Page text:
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Thursday, November 20, 2008

Iran Makes Nuclear Headway, IAEA Says

Defying the U.N. Security Council, Iran has continued to both enrich uranium and expand its capacity to process even more material, the International Atomic Energy Agency disclosed today.

The nation's uranium enrichment centrifuges at Natanz have so far manufactured 630 kilograms of low-enriched uranium, and work is under way to assemble significantly more centrifuge "cascades," according to a report by agency chief Mohamed ElBaradei that was circulated today.

In addition, Iran has tested a small number of more advanced centrifuges by feeding them gaseous natural uranium, the report says.

So far, Iran has kept enrichment levels below 5 percent, a typical level for the type of nuclear power reactors the nation has said it wishes to build.

Like earlier reports, this document complains of Iran's refusal to offer complete cooperation as the agency tries to understand the full scope of Iran's two-decade-old nuclear program that Tehran only acknowledged in 2003. U.S. and Western officials have warned that Iran is seeking a nuclear-weapon capability, while Tehran has steadfastly denied such charges, claiming instead that is is developing the infrastructure for civilian nuclear power.

The agency has met particular resistance in seeking information about Iran's possible weapon-related research.

"Regrettably, as a result of the lack of cooperation by Iran in connection with the alleged studies and other associated key remaining issues of serious concern, the agency has not been able to make substantive progress on these issues," the report says.

The report could fuel U.S. efforts to persuade key U.N. Security Council members to adopt additional sanctions against Iran, a step that was recently rejected by Russia (see GSN, Nov. 17; Greg Webb, Global Security Newswire, Nov. 19).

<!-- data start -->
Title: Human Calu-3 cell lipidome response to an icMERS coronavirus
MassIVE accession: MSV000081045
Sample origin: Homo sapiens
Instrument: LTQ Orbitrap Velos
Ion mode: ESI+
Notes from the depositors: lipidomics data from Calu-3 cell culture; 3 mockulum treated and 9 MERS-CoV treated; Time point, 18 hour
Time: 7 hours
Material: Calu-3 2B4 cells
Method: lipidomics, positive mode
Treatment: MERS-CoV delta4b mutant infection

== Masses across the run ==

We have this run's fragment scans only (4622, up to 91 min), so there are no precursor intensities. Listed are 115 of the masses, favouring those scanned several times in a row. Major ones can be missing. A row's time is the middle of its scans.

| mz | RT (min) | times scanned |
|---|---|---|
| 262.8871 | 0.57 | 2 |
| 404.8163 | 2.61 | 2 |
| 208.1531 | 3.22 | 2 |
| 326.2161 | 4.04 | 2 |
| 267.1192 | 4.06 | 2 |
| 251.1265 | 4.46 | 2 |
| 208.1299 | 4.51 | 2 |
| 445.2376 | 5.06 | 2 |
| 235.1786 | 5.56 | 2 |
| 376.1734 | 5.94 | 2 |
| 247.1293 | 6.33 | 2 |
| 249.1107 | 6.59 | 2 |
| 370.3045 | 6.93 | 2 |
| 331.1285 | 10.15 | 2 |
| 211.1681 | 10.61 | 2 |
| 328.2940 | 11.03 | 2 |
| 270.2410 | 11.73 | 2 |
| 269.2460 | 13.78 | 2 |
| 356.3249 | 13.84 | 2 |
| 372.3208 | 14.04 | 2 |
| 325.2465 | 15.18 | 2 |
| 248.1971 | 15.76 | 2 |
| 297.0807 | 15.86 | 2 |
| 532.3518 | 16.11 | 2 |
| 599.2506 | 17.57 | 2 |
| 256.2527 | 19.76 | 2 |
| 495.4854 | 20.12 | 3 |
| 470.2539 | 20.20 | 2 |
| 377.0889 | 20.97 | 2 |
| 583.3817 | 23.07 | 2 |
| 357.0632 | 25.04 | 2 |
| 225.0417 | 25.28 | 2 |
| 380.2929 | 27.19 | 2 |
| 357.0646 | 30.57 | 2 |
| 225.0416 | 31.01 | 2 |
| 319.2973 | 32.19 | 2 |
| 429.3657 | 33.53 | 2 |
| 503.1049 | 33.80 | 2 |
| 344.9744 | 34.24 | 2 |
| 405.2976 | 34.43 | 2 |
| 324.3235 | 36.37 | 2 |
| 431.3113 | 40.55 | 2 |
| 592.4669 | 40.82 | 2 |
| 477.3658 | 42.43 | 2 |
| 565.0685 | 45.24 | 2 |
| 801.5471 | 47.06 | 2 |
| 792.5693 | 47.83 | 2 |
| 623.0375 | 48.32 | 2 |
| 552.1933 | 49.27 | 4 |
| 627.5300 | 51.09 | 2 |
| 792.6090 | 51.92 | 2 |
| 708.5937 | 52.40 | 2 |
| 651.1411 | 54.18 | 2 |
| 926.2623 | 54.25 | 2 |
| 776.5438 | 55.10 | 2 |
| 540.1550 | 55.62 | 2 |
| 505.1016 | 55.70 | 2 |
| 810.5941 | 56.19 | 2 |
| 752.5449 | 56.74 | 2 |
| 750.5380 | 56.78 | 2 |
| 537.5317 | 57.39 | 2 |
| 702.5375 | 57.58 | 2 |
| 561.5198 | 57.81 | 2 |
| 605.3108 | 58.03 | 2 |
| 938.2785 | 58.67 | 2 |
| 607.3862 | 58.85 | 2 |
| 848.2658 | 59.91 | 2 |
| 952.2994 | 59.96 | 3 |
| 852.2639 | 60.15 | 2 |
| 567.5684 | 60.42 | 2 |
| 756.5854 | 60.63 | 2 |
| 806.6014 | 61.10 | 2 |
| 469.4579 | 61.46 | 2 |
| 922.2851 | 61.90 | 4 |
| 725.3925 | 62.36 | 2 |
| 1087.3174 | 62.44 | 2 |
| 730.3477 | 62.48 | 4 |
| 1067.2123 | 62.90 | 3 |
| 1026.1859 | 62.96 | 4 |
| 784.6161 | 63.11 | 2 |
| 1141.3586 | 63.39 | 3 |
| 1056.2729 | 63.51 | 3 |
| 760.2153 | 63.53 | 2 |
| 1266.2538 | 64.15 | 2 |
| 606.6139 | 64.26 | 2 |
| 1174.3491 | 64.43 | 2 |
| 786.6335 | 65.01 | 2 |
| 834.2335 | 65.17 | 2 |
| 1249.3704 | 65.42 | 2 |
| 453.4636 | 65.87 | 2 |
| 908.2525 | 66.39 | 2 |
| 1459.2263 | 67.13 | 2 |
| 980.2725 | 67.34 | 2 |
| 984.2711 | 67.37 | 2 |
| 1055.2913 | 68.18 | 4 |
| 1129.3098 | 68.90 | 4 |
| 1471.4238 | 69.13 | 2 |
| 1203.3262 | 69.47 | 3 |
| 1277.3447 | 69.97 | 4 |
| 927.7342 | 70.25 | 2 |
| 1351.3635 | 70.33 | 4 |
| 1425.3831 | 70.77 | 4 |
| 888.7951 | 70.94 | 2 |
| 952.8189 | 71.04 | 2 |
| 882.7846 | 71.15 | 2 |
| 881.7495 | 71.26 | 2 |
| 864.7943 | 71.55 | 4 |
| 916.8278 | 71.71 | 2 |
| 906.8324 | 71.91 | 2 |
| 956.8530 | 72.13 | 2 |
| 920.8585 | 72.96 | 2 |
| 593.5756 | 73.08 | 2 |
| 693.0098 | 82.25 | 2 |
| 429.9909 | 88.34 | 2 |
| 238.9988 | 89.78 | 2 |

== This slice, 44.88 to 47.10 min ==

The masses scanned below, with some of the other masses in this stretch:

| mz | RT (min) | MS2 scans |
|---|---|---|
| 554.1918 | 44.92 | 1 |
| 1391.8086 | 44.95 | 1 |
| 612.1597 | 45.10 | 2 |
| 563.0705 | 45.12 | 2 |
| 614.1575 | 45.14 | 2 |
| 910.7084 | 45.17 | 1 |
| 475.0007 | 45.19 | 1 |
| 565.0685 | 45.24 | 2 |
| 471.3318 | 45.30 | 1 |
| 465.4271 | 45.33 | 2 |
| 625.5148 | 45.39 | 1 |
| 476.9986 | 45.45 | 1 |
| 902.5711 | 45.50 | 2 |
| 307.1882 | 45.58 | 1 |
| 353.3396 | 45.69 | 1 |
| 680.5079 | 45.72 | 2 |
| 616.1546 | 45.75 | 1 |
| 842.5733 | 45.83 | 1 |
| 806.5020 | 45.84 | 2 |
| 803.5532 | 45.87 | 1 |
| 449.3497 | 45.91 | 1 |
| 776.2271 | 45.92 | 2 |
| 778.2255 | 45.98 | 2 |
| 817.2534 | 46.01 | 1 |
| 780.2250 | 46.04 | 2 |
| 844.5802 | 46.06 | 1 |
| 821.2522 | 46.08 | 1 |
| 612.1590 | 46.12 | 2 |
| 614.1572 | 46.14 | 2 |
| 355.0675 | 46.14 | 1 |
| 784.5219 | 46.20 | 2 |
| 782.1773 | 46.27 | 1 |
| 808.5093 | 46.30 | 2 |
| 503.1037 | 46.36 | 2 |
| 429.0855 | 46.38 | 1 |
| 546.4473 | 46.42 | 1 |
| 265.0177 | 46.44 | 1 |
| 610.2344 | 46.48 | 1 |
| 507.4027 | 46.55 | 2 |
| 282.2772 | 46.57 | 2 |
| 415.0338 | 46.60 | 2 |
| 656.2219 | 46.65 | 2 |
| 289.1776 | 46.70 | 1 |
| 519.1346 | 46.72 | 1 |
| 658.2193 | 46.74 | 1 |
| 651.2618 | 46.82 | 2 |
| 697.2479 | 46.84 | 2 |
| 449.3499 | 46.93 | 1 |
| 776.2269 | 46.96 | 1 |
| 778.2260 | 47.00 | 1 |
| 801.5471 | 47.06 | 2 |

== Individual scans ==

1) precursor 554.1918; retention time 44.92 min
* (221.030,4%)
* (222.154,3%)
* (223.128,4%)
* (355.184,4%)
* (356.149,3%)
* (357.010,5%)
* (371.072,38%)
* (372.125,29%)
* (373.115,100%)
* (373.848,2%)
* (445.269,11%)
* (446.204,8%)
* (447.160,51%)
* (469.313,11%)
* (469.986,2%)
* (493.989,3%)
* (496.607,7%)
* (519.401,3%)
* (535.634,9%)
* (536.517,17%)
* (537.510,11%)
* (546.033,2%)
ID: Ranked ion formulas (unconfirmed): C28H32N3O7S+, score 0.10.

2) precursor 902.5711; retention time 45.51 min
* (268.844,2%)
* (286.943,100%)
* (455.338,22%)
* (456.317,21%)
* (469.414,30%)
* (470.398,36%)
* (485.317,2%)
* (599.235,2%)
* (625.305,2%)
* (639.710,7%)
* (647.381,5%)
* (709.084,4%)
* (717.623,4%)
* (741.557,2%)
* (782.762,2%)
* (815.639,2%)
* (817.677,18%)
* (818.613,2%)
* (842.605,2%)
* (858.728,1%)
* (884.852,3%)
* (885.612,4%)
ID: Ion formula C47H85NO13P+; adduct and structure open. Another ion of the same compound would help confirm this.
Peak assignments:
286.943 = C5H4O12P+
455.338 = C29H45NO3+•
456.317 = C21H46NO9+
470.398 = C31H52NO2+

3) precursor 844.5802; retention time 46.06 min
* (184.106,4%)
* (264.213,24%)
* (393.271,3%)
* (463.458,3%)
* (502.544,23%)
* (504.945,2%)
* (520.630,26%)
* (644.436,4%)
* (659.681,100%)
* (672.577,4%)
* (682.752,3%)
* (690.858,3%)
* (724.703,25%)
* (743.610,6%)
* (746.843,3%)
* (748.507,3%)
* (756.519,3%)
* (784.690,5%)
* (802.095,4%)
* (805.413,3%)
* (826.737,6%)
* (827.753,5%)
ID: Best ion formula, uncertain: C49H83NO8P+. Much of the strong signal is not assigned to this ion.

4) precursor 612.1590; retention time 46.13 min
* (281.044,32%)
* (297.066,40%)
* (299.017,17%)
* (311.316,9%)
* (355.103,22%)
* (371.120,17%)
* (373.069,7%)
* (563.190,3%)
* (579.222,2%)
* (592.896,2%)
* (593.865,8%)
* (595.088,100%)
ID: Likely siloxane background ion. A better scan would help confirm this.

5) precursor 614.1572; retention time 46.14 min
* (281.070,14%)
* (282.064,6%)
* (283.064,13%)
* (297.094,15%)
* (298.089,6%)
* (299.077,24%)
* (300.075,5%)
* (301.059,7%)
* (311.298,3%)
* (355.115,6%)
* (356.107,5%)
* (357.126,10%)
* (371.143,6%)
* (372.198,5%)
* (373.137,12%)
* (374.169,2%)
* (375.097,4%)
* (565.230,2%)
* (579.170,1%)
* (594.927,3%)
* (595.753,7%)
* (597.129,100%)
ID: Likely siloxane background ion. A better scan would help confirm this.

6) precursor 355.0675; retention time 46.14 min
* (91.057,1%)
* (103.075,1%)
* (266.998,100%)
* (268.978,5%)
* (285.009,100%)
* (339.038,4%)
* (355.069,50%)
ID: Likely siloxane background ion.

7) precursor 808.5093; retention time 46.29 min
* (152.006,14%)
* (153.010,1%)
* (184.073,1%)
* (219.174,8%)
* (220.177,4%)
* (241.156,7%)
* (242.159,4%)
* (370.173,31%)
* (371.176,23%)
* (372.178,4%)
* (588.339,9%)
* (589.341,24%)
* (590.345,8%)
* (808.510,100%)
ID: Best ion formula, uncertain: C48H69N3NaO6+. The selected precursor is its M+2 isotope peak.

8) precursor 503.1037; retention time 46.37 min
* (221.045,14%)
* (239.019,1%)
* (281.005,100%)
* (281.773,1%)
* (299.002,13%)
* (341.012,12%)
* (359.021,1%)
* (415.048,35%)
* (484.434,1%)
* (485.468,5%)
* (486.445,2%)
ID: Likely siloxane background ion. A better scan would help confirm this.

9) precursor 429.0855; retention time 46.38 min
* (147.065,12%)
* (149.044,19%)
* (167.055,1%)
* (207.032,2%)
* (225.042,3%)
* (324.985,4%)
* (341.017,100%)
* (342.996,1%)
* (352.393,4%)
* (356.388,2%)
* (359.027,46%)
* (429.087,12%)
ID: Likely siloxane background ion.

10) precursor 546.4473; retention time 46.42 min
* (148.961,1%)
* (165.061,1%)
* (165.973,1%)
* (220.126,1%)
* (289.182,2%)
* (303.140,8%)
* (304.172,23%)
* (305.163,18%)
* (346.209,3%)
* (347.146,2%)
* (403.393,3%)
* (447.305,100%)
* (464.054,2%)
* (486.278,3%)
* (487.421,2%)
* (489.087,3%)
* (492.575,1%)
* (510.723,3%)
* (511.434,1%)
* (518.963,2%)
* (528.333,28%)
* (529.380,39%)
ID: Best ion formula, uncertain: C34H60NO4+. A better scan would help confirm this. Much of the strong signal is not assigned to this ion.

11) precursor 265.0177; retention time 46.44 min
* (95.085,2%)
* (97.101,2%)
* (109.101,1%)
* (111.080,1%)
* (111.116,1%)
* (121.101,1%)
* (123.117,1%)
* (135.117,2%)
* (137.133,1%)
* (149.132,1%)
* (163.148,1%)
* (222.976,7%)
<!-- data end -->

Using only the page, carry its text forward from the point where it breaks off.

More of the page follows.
Such tools could gain leverage over Iran as the global economic crisis persists, a foreign policy adviser to U.S. President-elect Barack Obama said yesterday.

Dennis Ross, a veteran diplomat of the George H.W. Bush and Clinton administrations, called for Washington to threaten harsher penalties against Tehran for refusing to comply with its demands while simultaneously offering more significant incentives for cooperation, the Denver Post reported. The United States has expressed concern that certain Iranian atomic activities could contribute to a nuclear weapons program, but Tehran contends that its atomic aims are strictly civilian.

A drop in the cost of oil, which supplies Iran with 85 percent of its income, has dramatically affected the country's economy, Ross said during an event in Denver.

"When they imposed (gasoline) rationing last year, there were riots; gas stations were burned down," he said, noting that Iran is suffering from a 29.4 percent inflation rate while unemployment in the country hovers between 30 and 40 percent.

"I don't suggest that the regime is teetering on the brink of collapse because I don't think that is the case," he said. "But what I'm highlighting is that they are going to have to make choices. And if we can marshal greater pressure on them, then you are going to put them in [a] situation where they are going to have to make decisions that they've been allowed to avoid."